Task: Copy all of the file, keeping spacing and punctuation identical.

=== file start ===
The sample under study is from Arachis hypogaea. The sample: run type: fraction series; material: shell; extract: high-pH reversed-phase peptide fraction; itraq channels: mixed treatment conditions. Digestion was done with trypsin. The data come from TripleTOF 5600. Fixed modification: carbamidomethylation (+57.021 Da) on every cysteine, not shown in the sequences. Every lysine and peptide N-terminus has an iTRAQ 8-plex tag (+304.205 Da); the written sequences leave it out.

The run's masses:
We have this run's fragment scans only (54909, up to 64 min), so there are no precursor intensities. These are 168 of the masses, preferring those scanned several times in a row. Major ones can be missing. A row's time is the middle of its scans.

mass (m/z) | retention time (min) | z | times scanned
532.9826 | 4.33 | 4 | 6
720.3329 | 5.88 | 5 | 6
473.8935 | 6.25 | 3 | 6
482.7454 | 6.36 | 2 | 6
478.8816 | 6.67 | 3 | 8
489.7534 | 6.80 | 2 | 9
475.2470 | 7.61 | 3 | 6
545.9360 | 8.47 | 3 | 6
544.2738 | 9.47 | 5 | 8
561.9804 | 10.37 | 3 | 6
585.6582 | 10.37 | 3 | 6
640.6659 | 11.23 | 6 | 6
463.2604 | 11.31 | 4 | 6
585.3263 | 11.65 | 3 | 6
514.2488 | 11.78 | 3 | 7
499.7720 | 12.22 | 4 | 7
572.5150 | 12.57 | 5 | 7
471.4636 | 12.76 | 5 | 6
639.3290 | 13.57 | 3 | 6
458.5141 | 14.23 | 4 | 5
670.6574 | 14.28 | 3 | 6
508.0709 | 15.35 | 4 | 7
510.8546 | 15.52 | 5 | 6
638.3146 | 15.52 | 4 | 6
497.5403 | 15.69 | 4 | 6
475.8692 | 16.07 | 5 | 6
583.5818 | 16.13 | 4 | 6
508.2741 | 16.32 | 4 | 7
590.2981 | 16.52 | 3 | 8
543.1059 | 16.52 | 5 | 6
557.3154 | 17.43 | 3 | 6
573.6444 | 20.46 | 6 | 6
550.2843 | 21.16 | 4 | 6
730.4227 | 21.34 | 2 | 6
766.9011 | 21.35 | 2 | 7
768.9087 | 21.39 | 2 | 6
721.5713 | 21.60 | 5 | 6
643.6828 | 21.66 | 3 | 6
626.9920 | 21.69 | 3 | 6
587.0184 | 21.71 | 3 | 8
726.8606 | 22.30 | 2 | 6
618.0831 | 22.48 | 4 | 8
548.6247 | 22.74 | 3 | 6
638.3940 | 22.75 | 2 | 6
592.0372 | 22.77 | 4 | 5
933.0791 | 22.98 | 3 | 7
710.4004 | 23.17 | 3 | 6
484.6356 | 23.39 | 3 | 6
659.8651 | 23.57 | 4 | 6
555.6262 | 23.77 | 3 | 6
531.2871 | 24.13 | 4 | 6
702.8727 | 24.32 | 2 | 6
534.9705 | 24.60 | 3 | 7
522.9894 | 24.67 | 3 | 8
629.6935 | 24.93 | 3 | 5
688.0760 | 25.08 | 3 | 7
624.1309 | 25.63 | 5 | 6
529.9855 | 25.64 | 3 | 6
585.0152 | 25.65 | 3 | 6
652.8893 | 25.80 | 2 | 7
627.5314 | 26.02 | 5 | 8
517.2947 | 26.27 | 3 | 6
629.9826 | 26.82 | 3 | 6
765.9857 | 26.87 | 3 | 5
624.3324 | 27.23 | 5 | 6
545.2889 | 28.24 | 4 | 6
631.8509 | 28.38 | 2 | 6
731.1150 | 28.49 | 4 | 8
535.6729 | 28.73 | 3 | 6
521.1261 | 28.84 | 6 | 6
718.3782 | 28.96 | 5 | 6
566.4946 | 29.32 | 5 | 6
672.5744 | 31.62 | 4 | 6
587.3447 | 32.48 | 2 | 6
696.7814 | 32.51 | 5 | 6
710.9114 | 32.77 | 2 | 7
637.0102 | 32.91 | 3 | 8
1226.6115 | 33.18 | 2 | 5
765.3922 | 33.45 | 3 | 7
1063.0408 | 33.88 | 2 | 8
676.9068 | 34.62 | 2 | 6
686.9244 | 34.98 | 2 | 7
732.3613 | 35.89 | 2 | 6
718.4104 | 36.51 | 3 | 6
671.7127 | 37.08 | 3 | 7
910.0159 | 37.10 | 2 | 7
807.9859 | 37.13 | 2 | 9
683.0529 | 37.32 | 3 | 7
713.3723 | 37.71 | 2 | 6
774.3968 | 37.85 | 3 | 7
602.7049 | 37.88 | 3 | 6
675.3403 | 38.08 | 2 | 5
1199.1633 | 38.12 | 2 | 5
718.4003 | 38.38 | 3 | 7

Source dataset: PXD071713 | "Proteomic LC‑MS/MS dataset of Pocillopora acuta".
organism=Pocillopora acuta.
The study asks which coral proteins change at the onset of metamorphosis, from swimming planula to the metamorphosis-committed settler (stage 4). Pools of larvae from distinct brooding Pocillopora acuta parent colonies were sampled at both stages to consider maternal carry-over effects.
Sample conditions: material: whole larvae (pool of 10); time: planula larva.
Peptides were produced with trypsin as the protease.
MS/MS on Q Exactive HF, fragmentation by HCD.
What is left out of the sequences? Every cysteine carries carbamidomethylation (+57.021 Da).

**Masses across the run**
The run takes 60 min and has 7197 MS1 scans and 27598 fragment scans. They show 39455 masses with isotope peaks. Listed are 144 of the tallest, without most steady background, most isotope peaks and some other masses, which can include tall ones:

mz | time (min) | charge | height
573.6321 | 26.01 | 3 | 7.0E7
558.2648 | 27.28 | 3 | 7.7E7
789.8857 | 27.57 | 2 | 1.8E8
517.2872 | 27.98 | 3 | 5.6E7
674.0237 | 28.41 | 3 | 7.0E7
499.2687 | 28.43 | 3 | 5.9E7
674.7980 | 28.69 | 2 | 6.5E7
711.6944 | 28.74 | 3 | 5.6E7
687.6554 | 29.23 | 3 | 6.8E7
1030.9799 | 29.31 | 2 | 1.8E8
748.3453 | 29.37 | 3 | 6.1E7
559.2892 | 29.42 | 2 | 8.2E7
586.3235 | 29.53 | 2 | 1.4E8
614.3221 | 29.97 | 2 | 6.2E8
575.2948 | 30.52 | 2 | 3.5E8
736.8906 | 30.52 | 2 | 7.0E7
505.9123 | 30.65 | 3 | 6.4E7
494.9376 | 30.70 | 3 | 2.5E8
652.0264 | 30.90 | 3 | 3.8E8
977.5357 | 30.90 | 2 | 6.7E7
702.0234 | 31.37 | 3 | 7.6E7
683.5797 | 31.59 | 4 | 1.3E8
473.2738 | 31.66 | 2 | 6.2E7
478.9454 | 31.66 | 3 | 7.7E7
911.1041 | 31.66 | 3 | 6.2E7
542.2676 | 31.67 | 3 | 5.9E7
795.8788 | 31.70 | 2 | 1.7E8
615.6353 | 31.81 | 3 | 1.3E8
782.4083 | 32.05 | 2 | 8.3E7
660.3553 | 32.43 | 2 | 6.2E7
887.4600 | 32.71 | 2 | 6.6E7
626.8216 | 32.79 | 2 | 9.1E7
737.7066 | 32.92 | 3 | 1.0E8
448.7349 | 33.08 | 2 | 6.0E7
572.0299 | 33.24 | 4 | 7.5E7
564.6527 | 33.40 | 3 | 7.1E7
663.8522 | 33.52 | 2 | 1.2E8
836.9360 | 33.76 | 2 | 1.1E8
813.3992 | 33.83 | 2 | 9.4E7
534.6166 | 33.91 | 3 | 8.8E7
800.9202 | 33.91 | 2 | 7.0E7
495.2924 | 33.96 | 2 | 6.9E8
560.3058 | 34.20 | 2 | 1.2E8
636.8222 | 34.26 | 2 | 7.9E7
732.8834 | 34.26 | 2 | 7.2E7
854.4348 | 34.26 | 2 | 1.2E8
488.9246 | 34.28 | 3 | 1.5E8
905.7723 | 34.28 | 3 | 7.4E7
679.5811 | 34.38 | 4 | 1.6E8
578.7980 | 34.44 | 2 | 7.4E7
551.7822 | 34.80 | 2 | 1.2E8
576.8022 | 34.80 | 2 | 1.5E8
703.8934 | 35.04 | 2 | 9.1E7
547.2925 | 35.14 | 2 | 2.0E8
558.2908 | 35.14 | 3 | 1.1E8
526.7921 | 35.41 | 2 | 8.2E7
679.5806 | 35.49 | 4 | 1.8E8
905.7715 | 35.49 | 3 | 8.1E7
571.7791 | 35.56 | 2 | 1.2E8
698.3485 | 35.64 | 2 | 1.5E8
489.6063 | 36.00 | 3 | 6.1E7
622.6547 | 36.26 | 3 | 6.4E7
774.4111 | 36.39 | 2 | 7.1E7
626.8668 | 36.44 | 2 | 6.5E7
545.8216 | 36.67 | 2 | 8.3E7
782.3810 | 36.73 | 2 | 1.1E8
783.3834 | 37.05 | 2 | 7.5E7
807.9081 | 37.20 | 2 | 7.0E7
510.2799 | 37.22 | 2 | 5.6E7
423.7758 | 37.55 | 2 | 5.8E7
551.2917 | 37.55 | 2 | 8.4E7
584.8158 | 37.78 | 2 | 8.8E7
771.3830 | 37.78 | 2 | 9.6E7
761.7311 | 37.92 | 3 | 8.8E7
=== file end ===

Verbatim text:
The sample under study is from Arachis hypogaea. The sample: run type: fraction series; material: shell; extract: high-pH reversed-phase peptide fraction; itraq channels: mixed treatment conditions. Digestion was done with trypsin. The data come from TripleTOF 5600. Fixed modification: carbamidomethylation (+57.021 Da) on every cysteine, not shown in the sequences. Every lysine and peptide N-terminus has an iTRAQ 8-plex tag (+304.205 Da); the written sequences leave it out.

The run's masses:
We have this run's fragment scans only (54909, up to 64 min), so there are no precursor intensities. These are 168 of the masses, preferring those scanned several times in a row. Major ones can be missing. A row's time is the middle of its scans.

mass (m/z) | retention time (min) | z | times scanned
532.9826 | 4.33 | 4 | 6
720.3329 | 5.88 | 5 | 6
473.8935 | 6.25 | 3 | 6
482.7454 | 6.36 | 2 | 6
478.8816 | 6.67 | 3 | 8
489.7534 | 6.80 | 2 | 9
475.2470 | 7.61 | 3 | 6
545.9360 | 8.47 | 3 | 6
544.2738 | 9.47 | 5 | 8
561.9804 | 10.37 | 3 | 6
585.6582 | 10.37 | 3 | 6
640.6659 | 11.23 | 6 | 6
463.2604 | 11.31 | 4 | 6
585.3263 | 11.65 | 3 | 6
514.2488 | 11.78 | 3 | 7
499.7720 | 12.22 | 4 | 7
572.5150 | 12.57 | 5 | 7
471.4636 | 12.76 | 5 | 6
639.3290 | 13.57 | 3 | 6
458.5141 | 14.23 | 4 | 5
670.6574 | 14.28 | 3 | 6
508.0709 | 15.35 | 4 | 7
510.8546 | 15.52 | 5 | 6
638.3146 | 15.52 | 4 | 6
497.5403 | 15.69 | 4 | 6
475.8692 | 16.07 | 5 | 6
583.5818 | 16.13 | 4 | 6
508.2741 | 16.32 | 4 | 7
590.2981 | 16.52 | 3 | 8
543.1059 | 16.52 | 5 | 6
557.3154 | 17.43 | 3 | 6
573.6444 | 20.46 | 6 | 6
550.2843 | 21.16 | 4 | 6
730.4227 | 21.34 | 2 | 6
766.9011 | 21.35 | 2 | 7
768.9087 | 21.39 | 2 | 6
721.5713 | 21.60 | 5 | 6
643.6828 | 21.66 | 3 | 6
626.9920 | 21.69 | 3 | 6
587.0184 | 21.71 | 3 | 8
726.8606 | 22.30 | 2 | 6
618.0831 | 22.48 | 4 | 8
548.6247 | 22.74 | 3 | 6
638.3940 | 22.75 | 2 | 6
592.0372 | 22.77 | 4 | 5
933.0791 | 22.98 | 3 | 7
710.4004 | 23.17 | 3 | 6
484.6356 | 23.39 | 3 | 6
659.8651 | 23.57 | 4 | 6
555.6262 | 23.77 | 3 | 6
531.2871 | 24.13 | 4 | 6
702.8727 | 24.32 | 2 | 6
534.9705 | 24.60 | 3 | 7
522.9894 | 24.67 | 3 | 8
629.6935 | 24.93 | 3 | 5
688.0760 | 25.08 | 3 | 7
624.1309 | 25.63 | 5 | 6
529.9855 | 25.64 | 3 | 6
585.0152 | 25.65 | 3 | 6
652.8893 | 25.80 | 2 | 7
627.5314 | 26.02 | 5 | 8
517.2947 | 26.27 | 3 | 6
629.9826 | 26.82 | 3 | 6
765.9857 | 26.87 | 3 | 5
624.3324 | 27.23 | 5 | 6
545.2889 | 28.24 | 4 | 6
631.8509 | 28.38 | 2 | 6
731.1150 | 28.49 | 4 | 8
535.6729 | 28.73 | 3 | 6
521.1261 | 28.84 | 6 | 6
718.3782 | 28.96 | 5 | 6
566.4946 | 29.32 | 5 | 6
672.5744 | 31.62 | 4 | 6
587.3447 | 32.48 | 2 | 6
696.7814 | 32.51 | 5 | 6
710.9114 | 32.77 | 2 | 7
637.0102 | 32.91 | 3 | 8
1226.6115 | 33.18 | 2 | 5
765.3922 | 33.45 | 3 | 7
1063.0408 | 33.88 | 2 | 8
676.9068 | 34.62 | 2 | 6
686.9244 | 34.98 | 2 | 7
732.3613 | 35.89 | 2 | 6
718.4104 | 36.51 | 3 | 6
671.7127 | 37.08 | 3 | 7
910.0159 | 37.10 | 2 | 7
807.9859 | 37.13 | 2 | 9
683.0529 | 37.32 | 3 | 7
713.3723 | 37.71 | 2 | 6
774.3968 | 37.85 | 3 | 7
602.7049 | 37.88 | 3 | 6
675.3403 | 38.08 | 2 | 5
1199.1633 | 38.12 | 2 | 5
718.4003 | 38.38 | 3 | 7

Source dataset: PXD071713 | "Proteomic LC‑MS/MS dataset of Pocillopora acuta".
organism=Pocillopora acuta.
The study asks which coral proteins change at the onset of metamorphosis, from swimming planula to the metamorphosis-committed settler (stage 4). Pools of larvae from distinct brooding Pocillopora acuta parent colonies were sampled at both stages to consider maternal carry-over effects.
Sample conditions: material: whole larvae (pool of 10); time: planula larva.
Peptides were produced with trypsin as the protease.
MS/MS on Q Exactive HF, fragmentation by HCD.
What is left out of the sequences? Every cysteine carries carbamidomethylation (+57.021 Da).

**Masses across the run**
The run takes 60 min and has 7197 MS1 scans and 27598 fragment scans. They show 39455 masses with isotope peaks. Listed are 144 of the tallest, without most steady background, most isotope peaks and some other masses, which can include tall ones:

mz | time (min) | charge | height
573.6321 | 26.01 | 3 | 7.0E7
558.2648 | 27.28 | 3 | 7.7E7
789.8857 | 27.57 | 2 | 1.8E8
517.2872 | 27.98 | 3 | 5.6E7
674.0237 | 28.41 | 3 | 7.0E7
499.2687 | 28.43 | 3 | 5.9E7
674.7980 | 28.69 | 2 | 6.5E7
711.6944 | 28.74 | 3 | 5.6E7
687.6554 | 29.23 | 3 | 6.8E7
1030.9799 | 29.31 | 2 | 1.8E8
748.3453 | 29.37 | 3 | 6.1E7
559.2892 | 29.42 | 2 | 8.2E7
586.3235 | 29.53 | 2 | 1.4E8
614.3221 | 29.97 | 2 | 6.2E8
575.2948 | 30.52 | 2 | 3.5E8
736.8906 | 30.52 | 2 | 7.0E7
505.9123 | 30.65 | 3 | 6.4E7
494.9376 | 30.70 | 3 | 2.5E8
652.0264 | 30.90 | 3 | 3.8E8
977.5357 | 30.90 | 2 | 6.7E7
702.0234 | 31.37 | 3 | 7.6E7
683.5797 | 31.59 | 4 | 1.3E8
473.2738 | 31.66 | 2 | 6.2E7
478.9454 | 31.66 | 3 | 7.7E7
911.1041 | 31.66 | 3 | 6.2E7
542.2676 | 31.67 | 3 | 5.9E7
795.8788 | 31.70 | 2 | 1.7E8
615.6353 | 31.81 | 3 | 1.3E8
782.4083 | 32.05 | 2 | 8.3E7
660.3553 | 32.43 | 2 | 6.2E7
887.4600 | 32.71 | 2 | 6.6E7
626.8216 | 32.79 | 2 | 9.1E7
737.7066 | 32.92 | 3 | 1.0E8
448.7349 | 33.08 | 2 | 6.0E7
572.0299 | 33.24 | 4 | 7.5E7
564.6527 | 33.40 | 3 | 7.1E7
663.8522 | 33.52 | 2 | 1.2E8
836.9360 | 33.76 | 2 | 1.1E8
813.3992 | 33.83 | 2 | 9.4E7
534.6166 | 33.91 | 3 | 8.8E7
800.9202 | 33.91 | 2 | 7.0E7
495.2924 | 33.96 | 2 | 6.9E8
560.3058 | 34.20 | 2 | 1.2E8
636.8222 | 34.26 | 2 | 7.9E7
732.8834 | 34.26 | 2 | 7.2E7
854.4348 | 34.26 | 2 | 1.2E8
488.9246 | 34.28 | 3 | 1.5E8
905.7723 | 34.28 | 3 | 7.4E7
679.5811 | 34.38 | 4 | 1.6E8
578.7980 | 34.44 | 2 | 7.4E7
551.7822 | 34.80 | 2 | 1.2E8
576.8022 | 34.80 | 2 | 1.5E8
703.8934 | 35.04 | 2 | 9.1E7
547.2925 | 35.14 | 2 | 2.0E8
558.2908 | 35.14 | 3 | 1.1E8
526.7921 | 35.41 | 2 | 8.2E7
679.5806 | 35.49 | 4 | 1.8E8
905.7715 | 35.49 | 3 | 8.1E7
571.7791 | 35.56 | 2 | 1.2E8
698.3485 | 35.64 | 2 | 1.5E8
489.6063 | 36.00 | 3 | 6.1E7
622.6547 | 36.26 | 3 | 6.4E7
774.4111 | 36.39 | 2 | 7.1E7
626.8668 | 36.44 | 2 | 6.5E7
545.8216 | 36.67 | 2 | 8.3E7
782.3810 | 36.73 | 2 | 1.1E8
783.3834 | 37.05 | 2 | 7.5E7
807.9081 | 37.20 | 2 | 7.0E7
510.2799 | 37.22 | 2 | 5.6E7
423.7758 | 37.55 | 2 | 5.8E7
551.2917 | 37.55 | 2 | 8.4E7
584.8158 | 37.78 | 2 | 8.8E7
771.3830 | 37.78 | 2 | 9.6E7
761.7311 | 37.92 | 3 | 8.8E7